Friday, August 1, 2014

The Secrets of Tree Taylor by Dandi Daley Mackall

Thirteen-year-old Tree Taylor has two goals for the summer of '63:

1. Experience her first real kiss. A kiss delivered by a boy. A boy who is not related to her. A kiss worth writing about. 

2. Become a famous writer. (Or, at least, write an investigative article that will land her the freshman spot on the Blue and Gold staff.)

So when a gunshot is fired right across the street, Tree knows this is the big story she's been waiting for. But the more she goes digging, the more secrets she uncovers, and soon she begins to wonder: When is it important to expose the truth? And when is it right to keep a secret?

This book was a good read. This book also combined many different book genres. Mystery, friendship, love, action, and many more. For the first fourteen chapters I was entranced in the way this author, Ms. Dandi Mackall, perfectly captured the way children think and act during surprising events. She wrote with feeling and emotion. As I was reading I felt like I was an onlooker watching the story unfold from the sidelines. It was so beautiful and real.

This story is about a thirteen year old girl named Teresa (Tree) Taylor. One day she hears a gunshot fired down her block. As an aspiring journalist, she vows to get to the bottom of the story. The story then follows the adventures she takes as she finds more about the gunshot story, life, and herself.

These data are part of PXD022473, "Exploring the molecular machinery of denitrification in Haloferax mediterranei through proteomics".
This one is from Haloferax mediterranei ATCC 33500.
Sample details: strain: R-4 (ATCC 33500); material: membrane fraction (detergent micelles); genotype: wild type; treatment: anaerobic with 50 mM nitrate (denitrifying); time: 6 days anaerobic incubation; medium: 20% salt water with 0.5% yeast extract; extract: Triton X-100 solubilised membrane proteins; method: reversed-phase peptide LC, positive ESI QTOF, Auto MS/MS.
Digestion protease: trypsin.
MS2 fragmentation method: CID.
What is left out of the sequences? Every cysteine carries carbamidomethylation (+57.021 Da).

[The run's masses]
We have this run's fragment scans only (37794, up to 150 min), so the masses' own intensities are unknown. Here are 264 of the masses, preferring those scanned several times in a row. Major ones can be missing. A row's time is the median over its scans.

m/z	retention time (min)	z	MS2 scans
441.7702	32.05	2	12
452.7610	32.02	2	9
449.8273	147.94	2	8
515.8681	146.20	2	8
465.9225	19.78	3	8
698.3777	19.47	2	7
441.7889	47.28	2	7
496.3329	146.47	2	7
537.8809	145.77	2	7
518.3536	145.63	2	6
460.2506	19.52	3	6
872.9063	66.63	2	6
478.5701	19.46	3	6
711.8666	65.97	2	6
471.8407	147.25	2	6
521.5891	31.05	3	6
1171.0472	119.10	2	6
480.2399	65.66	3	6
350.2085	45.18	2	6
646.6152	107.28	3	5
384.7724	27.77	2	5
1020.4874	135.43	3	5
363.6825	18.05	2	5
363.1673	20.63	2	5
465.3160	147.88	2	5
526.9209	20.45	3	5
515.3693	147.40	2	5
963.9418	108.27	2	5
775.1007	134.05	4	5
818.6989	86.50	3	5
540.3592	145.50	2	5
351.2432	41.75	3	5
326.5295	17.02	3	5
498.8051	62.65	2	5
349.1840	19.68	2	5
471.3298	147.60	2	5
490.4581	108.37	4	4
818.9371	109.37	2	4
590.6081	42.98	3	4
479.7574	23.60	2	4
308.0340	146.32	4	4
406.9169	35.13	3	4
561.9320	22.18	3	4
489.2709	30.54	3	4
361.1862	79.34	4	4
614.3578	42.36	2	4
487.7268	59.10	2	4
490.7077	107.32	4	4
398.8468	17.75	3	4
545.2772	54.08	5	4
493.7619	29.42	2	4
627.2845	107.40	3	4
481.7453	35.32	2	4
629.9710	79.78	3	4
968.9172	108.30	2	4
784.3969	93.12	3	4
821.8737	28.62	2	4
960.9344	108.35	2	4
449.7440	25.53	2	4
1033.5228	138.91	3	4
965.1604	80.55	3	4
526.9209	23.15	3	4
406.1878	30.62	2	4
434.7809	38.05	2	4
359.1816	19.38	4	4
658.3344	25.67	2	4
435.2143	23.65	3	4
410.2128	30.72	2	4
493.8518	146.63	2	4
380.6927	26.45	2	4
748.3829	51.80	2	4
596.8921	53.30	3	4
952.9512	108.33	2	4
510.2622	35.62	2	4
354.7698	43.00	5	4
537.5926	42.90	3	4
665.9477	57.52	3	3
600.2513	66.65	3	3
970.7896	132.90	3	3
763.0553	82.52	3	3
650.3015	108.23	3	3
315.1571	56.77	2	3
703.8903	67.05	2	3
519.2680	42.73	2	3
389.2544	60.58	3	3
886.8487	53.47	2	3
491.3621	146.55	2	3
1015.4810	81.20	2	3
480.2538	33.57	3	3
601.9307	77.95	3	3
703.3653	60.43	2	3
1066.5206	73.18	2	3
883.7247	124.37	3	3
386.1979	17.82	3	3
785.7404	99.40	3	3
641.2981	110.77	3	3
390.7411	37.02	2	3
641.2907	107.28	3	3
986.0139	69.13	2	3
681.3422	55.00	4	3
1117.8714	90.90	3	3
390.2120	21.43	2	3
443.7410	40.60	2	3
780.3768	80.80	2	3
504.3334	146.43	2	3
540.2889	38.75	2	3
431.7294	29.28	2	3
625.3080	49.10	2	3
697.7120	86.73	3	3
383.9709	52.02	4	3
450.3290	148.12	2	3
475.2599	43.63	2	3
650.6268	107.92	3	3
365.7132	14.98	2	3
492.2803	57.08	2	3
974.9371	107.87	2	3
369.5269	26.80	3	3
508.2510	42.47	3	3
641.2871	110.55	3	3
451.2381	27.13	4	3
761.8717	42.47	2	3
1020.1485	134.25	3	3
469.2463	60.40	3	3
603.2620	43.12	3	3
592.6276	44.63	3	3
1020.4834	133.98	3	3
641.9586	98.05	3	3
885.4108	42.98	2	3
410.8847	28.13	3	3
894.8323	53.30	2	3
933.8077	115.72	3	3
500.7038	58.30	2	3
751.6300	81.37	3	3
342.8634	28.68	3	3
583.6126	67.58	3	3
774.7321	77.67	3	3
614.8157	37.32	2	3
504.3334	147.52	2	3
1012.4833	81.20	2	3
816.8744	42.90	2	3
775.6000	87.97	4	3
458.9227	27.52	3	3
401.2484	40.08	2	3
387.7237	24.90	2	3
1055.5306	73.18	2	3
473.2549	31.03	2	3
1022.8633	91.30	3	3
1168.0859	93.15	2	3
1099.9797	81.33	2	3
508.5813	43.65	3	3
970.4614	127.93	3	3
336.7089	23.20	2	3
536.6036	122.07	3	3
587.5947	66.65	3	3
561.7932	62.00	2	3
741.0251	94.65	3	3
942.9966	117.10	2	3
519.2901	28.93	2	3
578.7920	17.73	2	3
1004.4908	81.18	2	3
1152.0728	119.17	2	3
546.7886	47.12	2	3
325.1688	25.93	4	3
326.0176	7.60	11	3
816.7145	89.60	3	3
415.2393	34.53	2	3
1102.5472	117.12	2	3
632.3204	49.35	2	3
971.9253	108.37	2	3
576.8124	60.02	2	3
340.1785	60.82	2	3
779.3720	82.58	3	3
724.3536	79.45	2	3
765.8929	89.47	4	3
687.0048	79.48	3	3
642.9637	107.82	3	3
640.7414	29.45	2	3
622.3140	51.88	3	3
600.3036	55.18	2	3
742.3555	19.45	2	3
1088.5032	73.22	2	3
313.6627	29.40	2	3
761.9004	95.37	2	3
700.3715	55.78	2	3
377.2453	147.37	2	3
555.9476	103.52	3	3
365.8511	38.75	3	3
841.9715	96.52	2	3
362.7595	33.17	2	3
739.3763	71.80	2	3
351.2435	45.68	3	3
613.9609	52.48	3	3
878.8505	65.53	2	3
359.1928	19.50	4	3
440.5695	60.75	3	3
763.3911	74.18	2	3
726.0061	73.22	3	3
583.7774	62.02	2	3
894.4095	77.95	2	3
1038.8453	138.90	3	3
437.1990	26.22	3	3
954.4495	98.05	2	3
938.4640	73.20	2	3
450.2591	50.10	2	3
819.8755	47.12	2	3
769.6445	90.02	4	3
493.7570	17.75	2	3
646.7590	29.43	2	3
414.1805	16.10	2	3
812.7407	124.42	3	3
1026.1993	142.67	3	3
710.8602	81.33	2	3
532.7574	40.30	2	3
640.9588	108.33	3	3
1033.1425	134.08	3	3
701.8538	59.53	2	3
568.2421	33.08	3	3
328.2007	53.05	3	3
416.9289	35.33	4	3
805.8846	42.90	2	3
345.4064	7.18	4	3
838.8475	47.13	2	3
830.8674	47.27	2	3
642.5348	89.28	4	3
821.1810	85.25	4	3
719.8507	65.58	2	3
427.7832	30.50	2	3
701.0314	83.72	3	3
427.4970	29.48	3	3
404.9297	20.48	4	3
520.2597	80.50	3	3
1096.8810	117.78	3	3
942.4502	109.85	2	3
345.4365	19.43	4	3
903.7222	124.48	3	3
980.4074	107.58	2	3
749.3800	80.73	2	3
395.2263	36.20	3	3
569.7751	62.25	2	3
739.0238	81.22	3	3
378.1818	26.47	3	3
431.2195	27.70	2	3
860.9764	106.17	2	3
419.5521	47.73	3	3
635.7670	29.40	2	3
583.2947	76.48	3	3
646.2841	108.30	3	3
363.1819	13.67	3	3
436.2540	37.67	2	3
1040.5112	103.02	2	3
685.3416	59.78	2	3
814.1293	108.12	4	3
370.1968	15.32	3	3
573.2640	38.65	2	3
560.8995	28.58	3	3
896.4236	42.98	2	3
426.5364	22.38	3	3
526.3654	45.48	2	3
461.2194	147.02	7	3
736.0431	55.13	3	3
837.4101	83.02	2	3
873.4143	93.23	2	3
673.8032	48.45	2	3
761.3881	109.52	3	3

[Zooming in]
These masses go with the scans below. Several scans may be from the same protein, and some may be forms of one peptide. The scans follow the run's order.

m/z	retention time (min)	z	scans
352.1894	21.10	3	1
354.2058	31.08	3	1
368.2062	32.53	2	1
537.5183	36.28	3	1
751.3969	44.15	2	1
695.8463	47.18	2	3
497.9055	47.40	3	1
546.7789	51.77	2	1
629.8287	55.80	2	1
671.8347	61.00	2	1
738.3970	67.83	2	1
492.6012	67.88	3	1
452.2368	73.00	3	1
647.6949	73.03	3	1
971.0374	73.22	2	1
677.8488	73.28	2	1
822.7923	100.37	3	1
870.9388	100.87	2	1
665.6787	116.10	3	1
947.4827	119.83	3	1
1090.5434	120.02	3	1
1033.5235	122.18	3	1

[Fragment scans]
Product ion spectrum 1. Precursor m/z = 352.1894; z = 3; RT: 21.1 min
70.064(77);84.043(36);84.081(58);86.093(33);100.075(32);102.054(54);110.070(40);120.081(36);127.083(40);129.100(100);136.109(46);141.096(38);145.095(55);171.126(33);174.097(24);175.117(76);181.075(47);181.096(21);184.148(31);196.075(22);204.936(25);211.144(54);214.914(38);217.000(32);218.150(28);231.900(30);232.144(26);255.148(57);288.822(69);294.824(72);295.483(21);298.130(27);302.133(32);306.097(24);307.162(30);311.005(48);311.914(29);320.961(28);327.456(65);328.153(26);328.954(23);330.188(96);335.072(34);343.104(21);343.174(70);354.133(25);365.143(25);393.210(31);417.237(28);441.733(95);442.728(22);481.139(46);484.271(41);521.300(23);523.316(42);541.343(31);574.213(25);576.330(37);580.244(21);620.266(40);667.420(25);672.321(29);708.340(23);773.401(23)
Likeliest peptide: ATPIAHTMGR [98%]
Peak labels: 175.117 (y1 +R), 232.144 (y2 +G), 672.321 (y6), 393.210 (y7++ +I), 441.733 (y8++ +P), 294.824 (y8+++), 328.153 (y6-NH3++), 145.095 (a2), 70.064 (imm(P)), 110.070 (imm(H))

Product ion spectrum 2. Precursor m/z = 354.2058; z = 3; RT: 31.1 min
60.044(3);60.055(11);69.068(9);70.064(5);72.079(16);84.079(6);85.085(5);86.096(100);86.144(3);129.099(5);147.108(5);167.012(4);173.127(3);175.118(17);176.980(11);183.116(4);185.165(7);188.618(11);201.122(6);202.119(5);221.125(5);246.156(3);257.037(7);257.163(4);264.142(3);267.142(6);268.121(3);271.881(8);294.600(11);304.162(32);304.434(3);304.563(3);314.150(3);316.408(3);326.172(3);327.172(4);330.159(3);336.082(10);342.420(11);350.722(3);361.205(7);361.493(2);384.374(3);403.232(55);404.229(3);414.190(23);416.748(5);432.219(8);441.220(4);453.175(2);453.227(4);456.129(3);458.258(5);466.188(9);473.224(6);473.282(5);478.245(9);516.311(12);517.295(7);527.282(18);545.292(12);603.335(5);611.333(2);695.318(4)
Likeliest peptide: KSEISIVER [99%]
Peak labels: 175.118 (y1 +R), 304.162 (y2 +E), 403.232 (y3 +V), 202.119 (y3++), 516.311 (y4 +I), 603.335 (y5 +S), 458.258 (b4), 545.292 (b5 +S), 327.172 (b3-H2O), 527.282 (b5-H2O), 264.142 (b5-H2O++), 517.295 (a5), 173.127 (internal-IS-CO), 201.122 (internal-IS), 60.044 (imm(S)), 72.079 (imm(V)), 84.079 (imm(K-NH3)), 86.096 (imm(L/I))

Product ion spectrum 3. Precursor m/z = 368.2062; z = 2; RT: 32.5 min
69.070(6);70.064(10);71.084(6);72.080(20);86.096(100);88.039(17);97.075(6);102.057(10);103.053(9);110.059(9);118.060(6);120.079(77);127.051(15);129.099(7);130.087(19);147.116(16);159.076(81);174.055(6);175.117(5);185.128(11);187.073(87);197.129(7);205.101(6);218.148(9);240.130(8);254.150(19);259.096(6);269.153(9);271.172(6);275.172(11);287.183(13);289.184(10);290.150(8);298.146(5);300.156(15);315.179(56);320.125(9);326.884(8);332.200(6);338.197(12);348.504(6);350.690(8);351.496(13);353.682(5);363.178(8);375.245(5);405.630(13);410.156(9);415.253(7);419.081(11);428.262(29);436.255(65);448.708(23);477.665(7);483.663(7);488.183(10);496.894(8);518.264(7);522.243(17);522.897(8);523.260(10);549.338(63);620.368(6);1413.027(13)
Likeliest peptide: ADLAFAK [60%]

This story was very well-written and inspiring. I loved it. It showed me girl power and how we should use it to better ourselves and the world around us. On my "Amazingly Fabulous Book Scale" I will give this book a 9 for inspiring plot, good uses of girl power, a flowing storyline, and a well-rounded story.

*I received a copy of this book in exchange for an honest review.  Hannah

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The old grey donkey, Eeyore stood by himself in a thistly corner of the Forest, his front feet well apart, his head on one side, and thought about things. Sometimes he thought sadly to himself, "Why?" and sometimes he thought, "Wherefore?" and sometimes he thought, "Inasmuch as which?" and sometimes he didn't quite know what he was thinking about.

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